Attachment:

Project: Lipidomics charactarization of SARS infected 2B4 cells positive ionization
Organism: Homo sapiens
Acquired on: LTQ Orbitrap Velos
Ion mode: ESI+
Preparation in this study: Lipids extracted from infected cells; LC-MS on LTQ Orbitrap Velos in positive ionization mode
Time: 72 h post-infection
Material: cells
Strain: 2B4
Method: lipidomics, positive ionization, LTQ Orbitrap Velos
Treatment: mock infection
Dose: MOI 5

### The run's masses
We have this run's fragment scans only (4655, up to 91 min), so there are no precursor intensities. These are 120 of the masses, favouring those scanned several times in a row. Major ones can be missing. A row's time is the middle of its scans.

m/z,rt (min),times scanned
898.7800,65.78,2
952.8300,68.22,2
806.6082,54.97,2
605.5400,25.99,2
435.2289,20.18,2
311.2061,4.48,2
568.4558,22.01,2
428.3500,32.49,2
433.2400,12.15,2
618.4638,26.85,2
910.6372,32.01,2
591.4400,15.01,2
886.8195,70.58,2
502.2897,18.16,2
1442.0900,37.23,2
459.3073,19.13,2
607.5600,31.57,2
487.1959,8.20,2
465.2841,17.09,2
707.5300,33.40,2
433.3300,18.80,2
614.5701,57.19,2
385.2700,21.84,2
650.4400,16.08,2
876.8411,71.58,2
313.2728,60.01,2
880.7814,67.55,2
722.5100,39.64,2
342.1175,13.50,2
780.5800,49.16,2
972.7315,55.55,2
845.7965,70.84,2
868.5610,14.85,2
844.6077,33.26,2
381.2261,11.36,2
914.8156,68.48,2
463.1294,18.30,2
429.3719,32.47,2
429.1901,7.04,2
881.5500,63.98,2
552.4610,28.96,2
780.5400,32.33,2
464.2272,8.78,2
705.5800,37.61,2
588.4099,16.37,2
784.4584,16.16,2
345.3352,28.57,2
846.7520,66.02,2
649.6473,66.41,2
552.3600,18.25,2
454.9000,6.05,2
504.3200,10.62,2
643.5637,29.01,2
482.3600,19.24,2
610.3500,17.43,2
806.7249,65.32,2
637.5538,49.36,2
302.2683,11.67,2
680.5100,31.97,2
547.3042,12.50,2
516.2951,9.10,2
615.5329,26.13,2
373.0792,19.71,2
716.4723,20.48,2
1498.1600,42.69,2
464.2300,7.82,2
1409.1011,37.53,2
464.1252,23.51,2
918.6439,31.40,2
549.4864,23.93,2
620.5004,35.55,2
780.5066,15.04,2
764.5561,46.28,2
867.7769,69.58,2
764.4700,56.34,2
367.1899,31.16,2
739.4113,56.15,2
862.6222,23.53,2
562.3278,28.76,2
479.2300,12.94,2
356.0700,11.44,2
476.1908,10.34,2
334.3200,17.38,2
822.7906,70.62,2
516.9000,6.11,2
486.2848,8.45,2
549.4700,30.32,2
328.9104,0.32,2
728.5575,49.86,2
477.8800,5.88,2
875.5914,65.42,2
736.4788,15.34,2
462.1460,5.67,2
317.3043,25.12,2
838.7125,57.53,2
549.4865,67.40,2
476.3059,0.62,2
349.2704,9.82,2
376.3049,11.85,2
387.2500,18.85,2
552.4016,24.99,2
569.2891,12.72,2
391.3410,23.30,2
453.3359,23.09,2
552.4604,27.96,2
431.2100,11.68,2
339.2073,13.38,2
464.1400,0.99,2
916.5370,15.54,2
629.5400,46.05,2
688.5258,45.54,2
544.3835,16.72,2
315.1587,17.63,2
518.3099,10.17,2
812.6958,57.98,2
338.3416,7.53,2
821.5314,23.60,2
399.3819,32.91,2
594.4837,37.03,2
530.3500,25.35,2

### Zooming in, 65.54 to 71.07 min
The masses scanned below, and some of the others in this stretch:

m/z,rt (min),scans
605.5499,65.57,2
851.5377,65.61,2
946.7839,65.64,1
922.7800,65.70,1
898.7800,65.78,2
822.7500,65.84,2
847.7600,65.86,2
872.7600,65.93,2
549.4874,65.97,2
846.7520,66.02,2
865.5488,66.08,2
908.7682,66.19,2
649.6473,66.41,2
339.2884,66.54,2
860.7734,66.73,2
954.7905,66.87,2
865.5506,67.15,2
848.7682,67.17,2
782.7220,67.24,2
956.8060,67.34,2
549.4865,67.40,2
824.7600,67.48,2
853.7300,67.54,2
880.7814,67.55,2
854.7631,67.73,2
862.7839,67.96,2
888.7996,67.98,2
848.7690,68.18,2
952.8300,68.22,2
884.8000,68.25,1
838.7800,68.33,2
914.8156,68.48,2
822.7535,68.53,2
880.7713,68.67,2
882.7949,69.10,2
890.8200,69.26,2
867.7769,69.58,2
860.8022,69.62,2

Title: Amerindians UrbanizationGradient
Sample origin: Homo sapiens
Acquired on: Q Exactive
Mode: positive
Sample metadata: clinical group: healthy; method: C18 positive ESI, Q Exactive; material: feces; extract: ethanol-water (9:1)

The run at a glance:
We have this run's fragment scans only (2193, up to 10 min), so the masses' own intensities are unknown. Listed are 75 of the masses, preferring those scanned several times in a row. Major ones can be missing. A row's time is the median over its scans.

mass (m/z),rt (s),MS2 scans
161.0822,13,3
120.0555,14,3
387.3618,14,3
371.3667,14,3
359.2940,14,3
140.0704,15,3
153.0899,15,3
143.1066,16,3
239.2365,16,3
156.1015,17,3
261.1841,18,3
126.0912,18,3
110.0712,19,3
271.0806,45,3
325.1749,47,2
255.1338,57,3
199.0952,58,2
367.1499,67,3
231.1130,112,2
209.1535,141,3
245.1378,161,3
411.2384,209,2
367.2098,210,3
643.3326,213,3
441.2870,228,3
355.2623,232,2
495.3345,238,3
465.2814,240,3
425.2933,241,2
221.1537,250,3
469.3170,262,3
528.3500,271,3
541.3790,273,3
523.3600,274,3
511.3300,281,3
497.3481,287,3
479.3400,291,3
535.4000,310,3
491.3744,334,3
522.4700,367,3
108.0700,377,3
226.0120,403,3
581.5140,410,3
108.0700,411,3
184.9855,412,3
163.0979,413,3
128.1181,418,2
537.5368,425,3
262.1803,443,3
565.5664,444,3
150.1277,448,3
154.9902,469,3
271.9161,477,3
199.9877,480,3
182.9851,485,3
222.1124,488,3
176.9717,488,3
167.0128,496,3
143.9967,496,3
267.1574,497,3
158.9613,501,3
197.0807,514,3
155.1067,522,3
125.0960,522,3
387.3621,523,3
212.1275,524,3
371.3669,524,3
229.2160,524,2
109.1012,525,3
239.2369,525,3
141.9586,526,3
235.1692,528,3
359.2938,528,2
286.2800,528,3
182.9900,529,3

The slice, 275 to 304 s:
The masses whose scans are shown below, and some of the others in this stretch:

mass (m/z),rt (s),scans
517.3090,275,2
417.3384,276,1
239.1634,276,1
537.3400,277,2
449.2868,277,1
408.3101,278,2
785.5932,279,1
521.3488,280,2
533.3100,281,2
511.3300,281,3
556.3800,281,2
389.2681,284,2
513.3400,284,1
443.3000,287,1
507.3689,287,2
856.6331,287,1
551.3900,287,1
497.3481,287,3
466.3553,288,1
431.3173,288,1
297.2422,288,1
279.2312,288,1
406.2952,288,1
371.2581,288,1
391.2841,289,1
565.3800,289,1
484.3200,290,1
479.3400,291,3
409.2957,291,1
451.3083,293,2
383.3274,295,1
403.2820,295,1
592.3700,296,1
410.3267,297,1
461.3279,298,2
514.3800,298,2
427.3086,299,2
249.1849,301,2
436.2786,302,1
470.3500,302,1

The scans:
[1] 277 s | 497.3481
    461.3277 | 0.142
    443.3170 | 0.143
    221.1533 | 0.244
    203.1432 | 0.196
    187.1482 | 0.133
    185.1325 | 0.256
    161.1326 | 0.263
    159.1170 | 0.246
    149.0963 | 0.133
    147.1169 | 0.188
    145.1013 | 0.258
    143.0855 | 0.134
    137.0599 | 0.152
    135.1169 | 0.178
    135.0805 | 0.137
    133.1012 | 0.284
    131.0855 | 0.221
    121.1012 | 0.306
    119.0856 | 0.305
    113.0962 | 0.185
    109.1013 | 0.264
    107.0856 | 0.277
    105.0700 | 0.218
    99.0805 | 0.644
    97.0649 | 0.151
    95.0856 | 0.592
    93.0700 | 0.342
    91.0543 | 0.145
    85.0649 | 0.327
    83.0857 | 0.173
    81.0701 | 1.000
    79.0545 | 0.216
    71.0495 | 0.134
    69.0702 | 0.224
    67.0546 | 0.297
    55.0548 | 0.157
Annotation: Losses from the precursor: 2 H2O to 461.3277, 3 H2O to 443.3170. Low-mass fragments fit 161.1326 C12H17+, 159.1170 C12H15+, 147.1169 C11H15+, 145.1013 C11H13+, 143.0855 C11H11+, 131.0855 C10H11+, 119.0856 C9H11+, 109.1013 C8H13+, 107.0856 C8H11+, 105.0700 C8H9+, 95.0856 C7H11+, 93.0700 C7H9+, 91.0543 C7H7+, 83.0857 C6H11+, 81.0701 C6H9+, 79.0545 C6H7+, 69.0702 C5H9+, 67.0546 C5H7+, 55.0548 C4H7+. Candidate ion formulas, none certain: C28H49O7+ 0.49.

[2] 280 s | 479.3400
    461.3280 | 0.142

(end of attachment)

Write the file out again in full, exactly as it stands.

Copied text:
Project: Lipidomics charactarization of SARS infected 2B4 cells positive ionization
Organism: Homo sapiens
Acquired on: LTQ Orbitrap Velos
Ion mode: ESI+
Preparation in this study: Lipids extracted from infected cells; LC-MS on LTQ Orbitrap Velos in positive ionization mode
Time: 72 h post-infection
Material: cells
Strain: 2B4
Method: lipidomics, positive ionization, LTQ Orbitrap Velos
Treatment: mock infection
Dose: MOI 5

### The run's masses
We have this run's fragment scans only (4655, up to 91 min), so there are no precursor intensities. These are 120 of the masses, favouring those scanned several times in a row. Major ones can be missing. A row's time is the middle of its scans.

m/z,rt (min),times scanned
898.7800,65.78,2
952.8300,68.22,2
806.6082,54.97,2
605.5400,25.99,2
435.2289,20.18,2
311.2061,4.48,2
568.4558,22.01,2
428.3500,32.49,2
433.2400,12.15,2
618.4638,26.85,2
910.6372,32.01,2
591.4400,15.01,2
886.8195,70.58,2
502.2897,18.16,2
1442.0900,37.23,2
459.3073,19.13,2
607.5600,31.57,2
487.1959,8.20,2
465.2841,17.09,2
707.5300,33.40,2
433.3300,18.80,2
614.5701,57.19,2
385.2700,21.84,2
650.4400,16.08,2
876.8411,71.58,2
313.2728,60.01,2
880.7814,67.55,2
722.5100,39.64,2
342.1175,13.50,2
780.5800,49.16,2
972.7315,55.55,2
845.7965,70.84,2
868.5610,14.85,2
844.6077,33.26,2
381.2261,11.36,2
914.8156,68.48,2
463.1294,18.30,2
429.3719,32.47,2
429.1901,7.04,2
881.5500,63.98,2
552.4610,28.96,2
780.5400,32.33,2
464.2272,8.78,2
705.5800,37.61,2
588.4099,16.37,2
784.4584,16.16,2
345.3352,28.57,2
846.7520,66.02,2
649.6473,66.41,2
552.3600,18.25,2
454.9000,6.05,2
504.3200,10.62,2
643.5637,29.01,2
482.3600,19.24,2
610.3500,17.43,2
806.7249,65.32,2
637.5538,49.36,2
302.2683,11.67,2
680.5100,31.97,2
547.3042,12.50,2
516.2951,9.10,2
615.5329,26.13,2
373.0792,19.71,2
716.4723,20.48,2
1498.1600,42.69,2
464.2300,7.82,2
1409.1011,37.53,2
464.1252,23.51,2
918.6439,31.40,2
549.4864,23.93,2
620.5004,35.55,2
780.5066,15.04,2
764.5561,46.28,2
867.7769,69.58,2
764.4700,56.34,2
367.1899,31.16,2
739.4113,56.15,2
862.6222,23.53,2
562.3278,28.76,2
479.2300,12.94,2
356.0700,11.44,2
476.1908,10.34,2
334.3200,17.38,2
822.7906,70.62,2
516.9000,6.11,2
486.2848,8.45,2
549.4700,30.32,2
328.9104,0.32,2
728.5575,49.86,2
477.8800,5.88,2
875.5914,65.42,2
736.4788,15.34,2
462.1460,5.67,2
317.3043,25.12,2
838.7125,57.53,2
549.4865,67.40,2
476.3059,0.62,2
349.2704,9.82,2
376.3049,11.85,2
387.2500,18.85,2
552.4016,24.99,2
569.2891,12.72,2
391.3410,23.30,2
453.3359,23.09,2
552.4604,27.96,2
431.2100,11.68,2
339.2073,13.38,2
464.1400,0.99,2
916.5370,15.54,2
629.5400,46.05,2
688.5258,45.54,2
544.3835,16.72,2
315.1587,17.63,2
518.3099,10.17,2
812.6958,57.98,2
338.3416,7.53,2
821.5314,23.60,2
399.3819,32.91,2
594.4837,37.03,2
530.3500,25.35,2

### Zooming in, 65.54 to 71.07 min
The masses scanned below, and some of the others in this stretch:

m/z,rt (min),scans
605.5499,65.57,2
851.5377,65.61,2
946.7839,65.64,1
922.7800,65.70,1
898.7800,65.78,2
822.7500,65.84,2
847.7600,65.86,2
872.7600,65.93,2
549.4874,65.97,2
846.7520,66.02,2
865.5488,66.08,2
908.7682,66.19,2
649.6473,66.41,2
339.2884,66.54,2
860.7734,66.73,2
954.7905,66.87,2
865.5506,67.15,2
848.7682,67.17,2
782.7220,67.24,2
956.8060,67.34,2
549.4865,67.40,2
824.7600,67.48,2
853.7300,67.54,2
880.7814,67.55,2
854.7631,67.73,2
862.7839,67.96,2
888.7996,67.98,2
848.7690,68.18,2
952.8300,68.22,2
884.8000,68.25,1
838.7800,68.33,2
914.8156,68.48,2
822.7535,68.53,2
880.7713,68.67,2
882.7949,69.10,2
890.8200,69.26,2
867.7769,69.58,2
860.8022,69.62,2

Title: Amerindians UrbanizationGradient
Sample origin: Homo sapiens
Acquired on: Q Exactive
Mode: positive
Sample metadata: clinical group: healthy; method: C18 positive ESI, Q Exactive; material: feces; extract: ethanol-water (9:1)

The run at a glance:
We have this run's fragment scans only (2193, up to 10 min), so the masses' own intensities are unknown. Listed are 75 of the masses, preferring those scanned several times in a row. Major ones can be missing. A row's time is the median over its scans.

mass (m/z),rt (s),MS2 scans
161.0822,13,3
120.0555,14,3
387.3618,14,3
371.3667,14,3
359.2940,14,3
140.0704,15,3
153.0899,15,3
143.1066,16,3
239.2365,16,3
156.1015,17,3
261.1841,18,3
126.0912,18,3
110.0712,19,3
271.0806,45,3
325.1749,47,2
255.1338,57,3
199.0952,58,2
367.1499,67,3
231.1130,112,2
209.1535,141,3
245.1378,161,3
411.2384,209,2
367.2098,210,3
643.3326,213,3
441.2870,228,3
355.2623,232,2
495.3345,238,3
465.2814,240,3
425.2933,241,2
221.1537,250,3
469.3170,262,3
528.3500,271,3
541.3790,273,3
523.3600,274,3
511.3300,281,3
497.3481,287,3
479.3400,291,3
535.4000,310,3
491.3744,334,3
522.4700,367,3
108.0700,377,3
226.0120,403,3
581.5140,410,3
108.0700,411,3
184.9855,412,3
163.0979,413,3
128.1181,418,2
537.5368,425,3
262.1803,443,3
565.5664,444,3
150.1277,448,3
154.9902,469,3
271.9161,477,3
199.9877,480,3
182.9851,485,3
222.1124,488,3
176.9717,488,3
167.0128,496,3
143.9967,496,3
267.1574,497,3
158.9613,501,3
197.0807,514,3
155.1067,522,3
125.0960,522,3
387.3621,523,3
212.1275,524,3
371.3669,524,3
229.2160,524,2
109.1012,525,3
239.2369,525,3
141.9586,526,3
235.1692,528,3
359.2938,528,2
286.2800,528,3
182.9900,529,3

The slice, 275 to 304 s:
The masses whose scans are shown below, and some of the others in this stretch:

mass (m/z),rt (s),scans
517.3090,275,2
417.3384,276,1
239.1634,276,1
537.3400,277,2
449.2868,277,1
408.3101,278,2
785.5932,279,1
521.3488,280,2
533.3100,281,2
511.3300,281,3
556.3800,281,2
389.2681,284,2
513.3400,284,1
443.3000,287,1
507.3689,287,2
856.6331,287,1
551.3900,287,1
497.3481,287,3
466.3553,288,1
431.3173,288,1
297.2422,288,1
279.2312,288,1
406.2952,288,1
371.2581,288,1
391.2841,289,1
565.3800,289,1
484.3200,290,1
479.3400,291,3
409.2957,291,1
451.3083,293,2
383.3274,295,1
403.2820,295,1
592.3700,296,1
410.3267,297,1
461.3279,298,2
514.3800,298,2
427.3086,299,2
249.1849,301,2
436.2786,302,1
470.3500,302,1

The scans:
[1] 277 s | 497.3481
    461.3277 | 0.142
    443.3170 | 0.143
    221.1533 | 0.244
    203.1432 | 0.196
    187.1482 | 0.133
    185.1325 | 0.256
    161.1326 | 0.263
    159.1170 | 0.246
    149.0963 | 0.133
    147.1169 | 0.188
    145.1013 | 0.258
    143.0855 | 0.134
    137.0599 | 0.152
    135.1169 | 0.178
    135.0805 | 0.137
    133.1012 | 0.284
    131.0855 | 0.221
    121.1012 | 0.306
    119.0856 | 0.305
    113.0962 | 0.185
    109.1013 | 0.264
    107.0856 | 0.277
    105.0700 | 0.218
    99.0805 | 0.644
    97.0649 | 0.151
    95.0856 | 0.592
    93.0700 | 0.342
    91.0543 | 0.145
    85.0649 | 0.327
    83.0857 | 0.173
    81.0701 | 1.000
    79.0545 | 0.216
    71.0495 | 0.134
    69.0702 | 0.224
    67.0546 | 0.297
    55.0548 | 0.157
Annotation: Losses from the precursor: 2 H2O to 461.3277, 3 H2O to 443.3170. Low-mass fragments fit 161.1326 C12H17+, 159.1170 C12H15+, 147.1169 C11H15+, 145.1013 C11H13+, 143.0855 C11H11+, 131.0855 C10H11+, 119.0856 C9H11+, 109.1013 C8H13+, 107.0856 C8H11+, 105.0700 C8H9+, 95.0856 C7H11+, 93.0700 C7H9+, 91.0543 C7H7+, 83.0857 C6H11+, 81.0701 C6H9+, 79.0545 C6H7+, 69.0702 C5H9+, 67.0546 C5H7+, 55.0548 C4H7+. Candidate ion formulas, none certain: C28H49O7+ 0.49.

[2] 280 s | 479.3400
    461.3280 | 0.142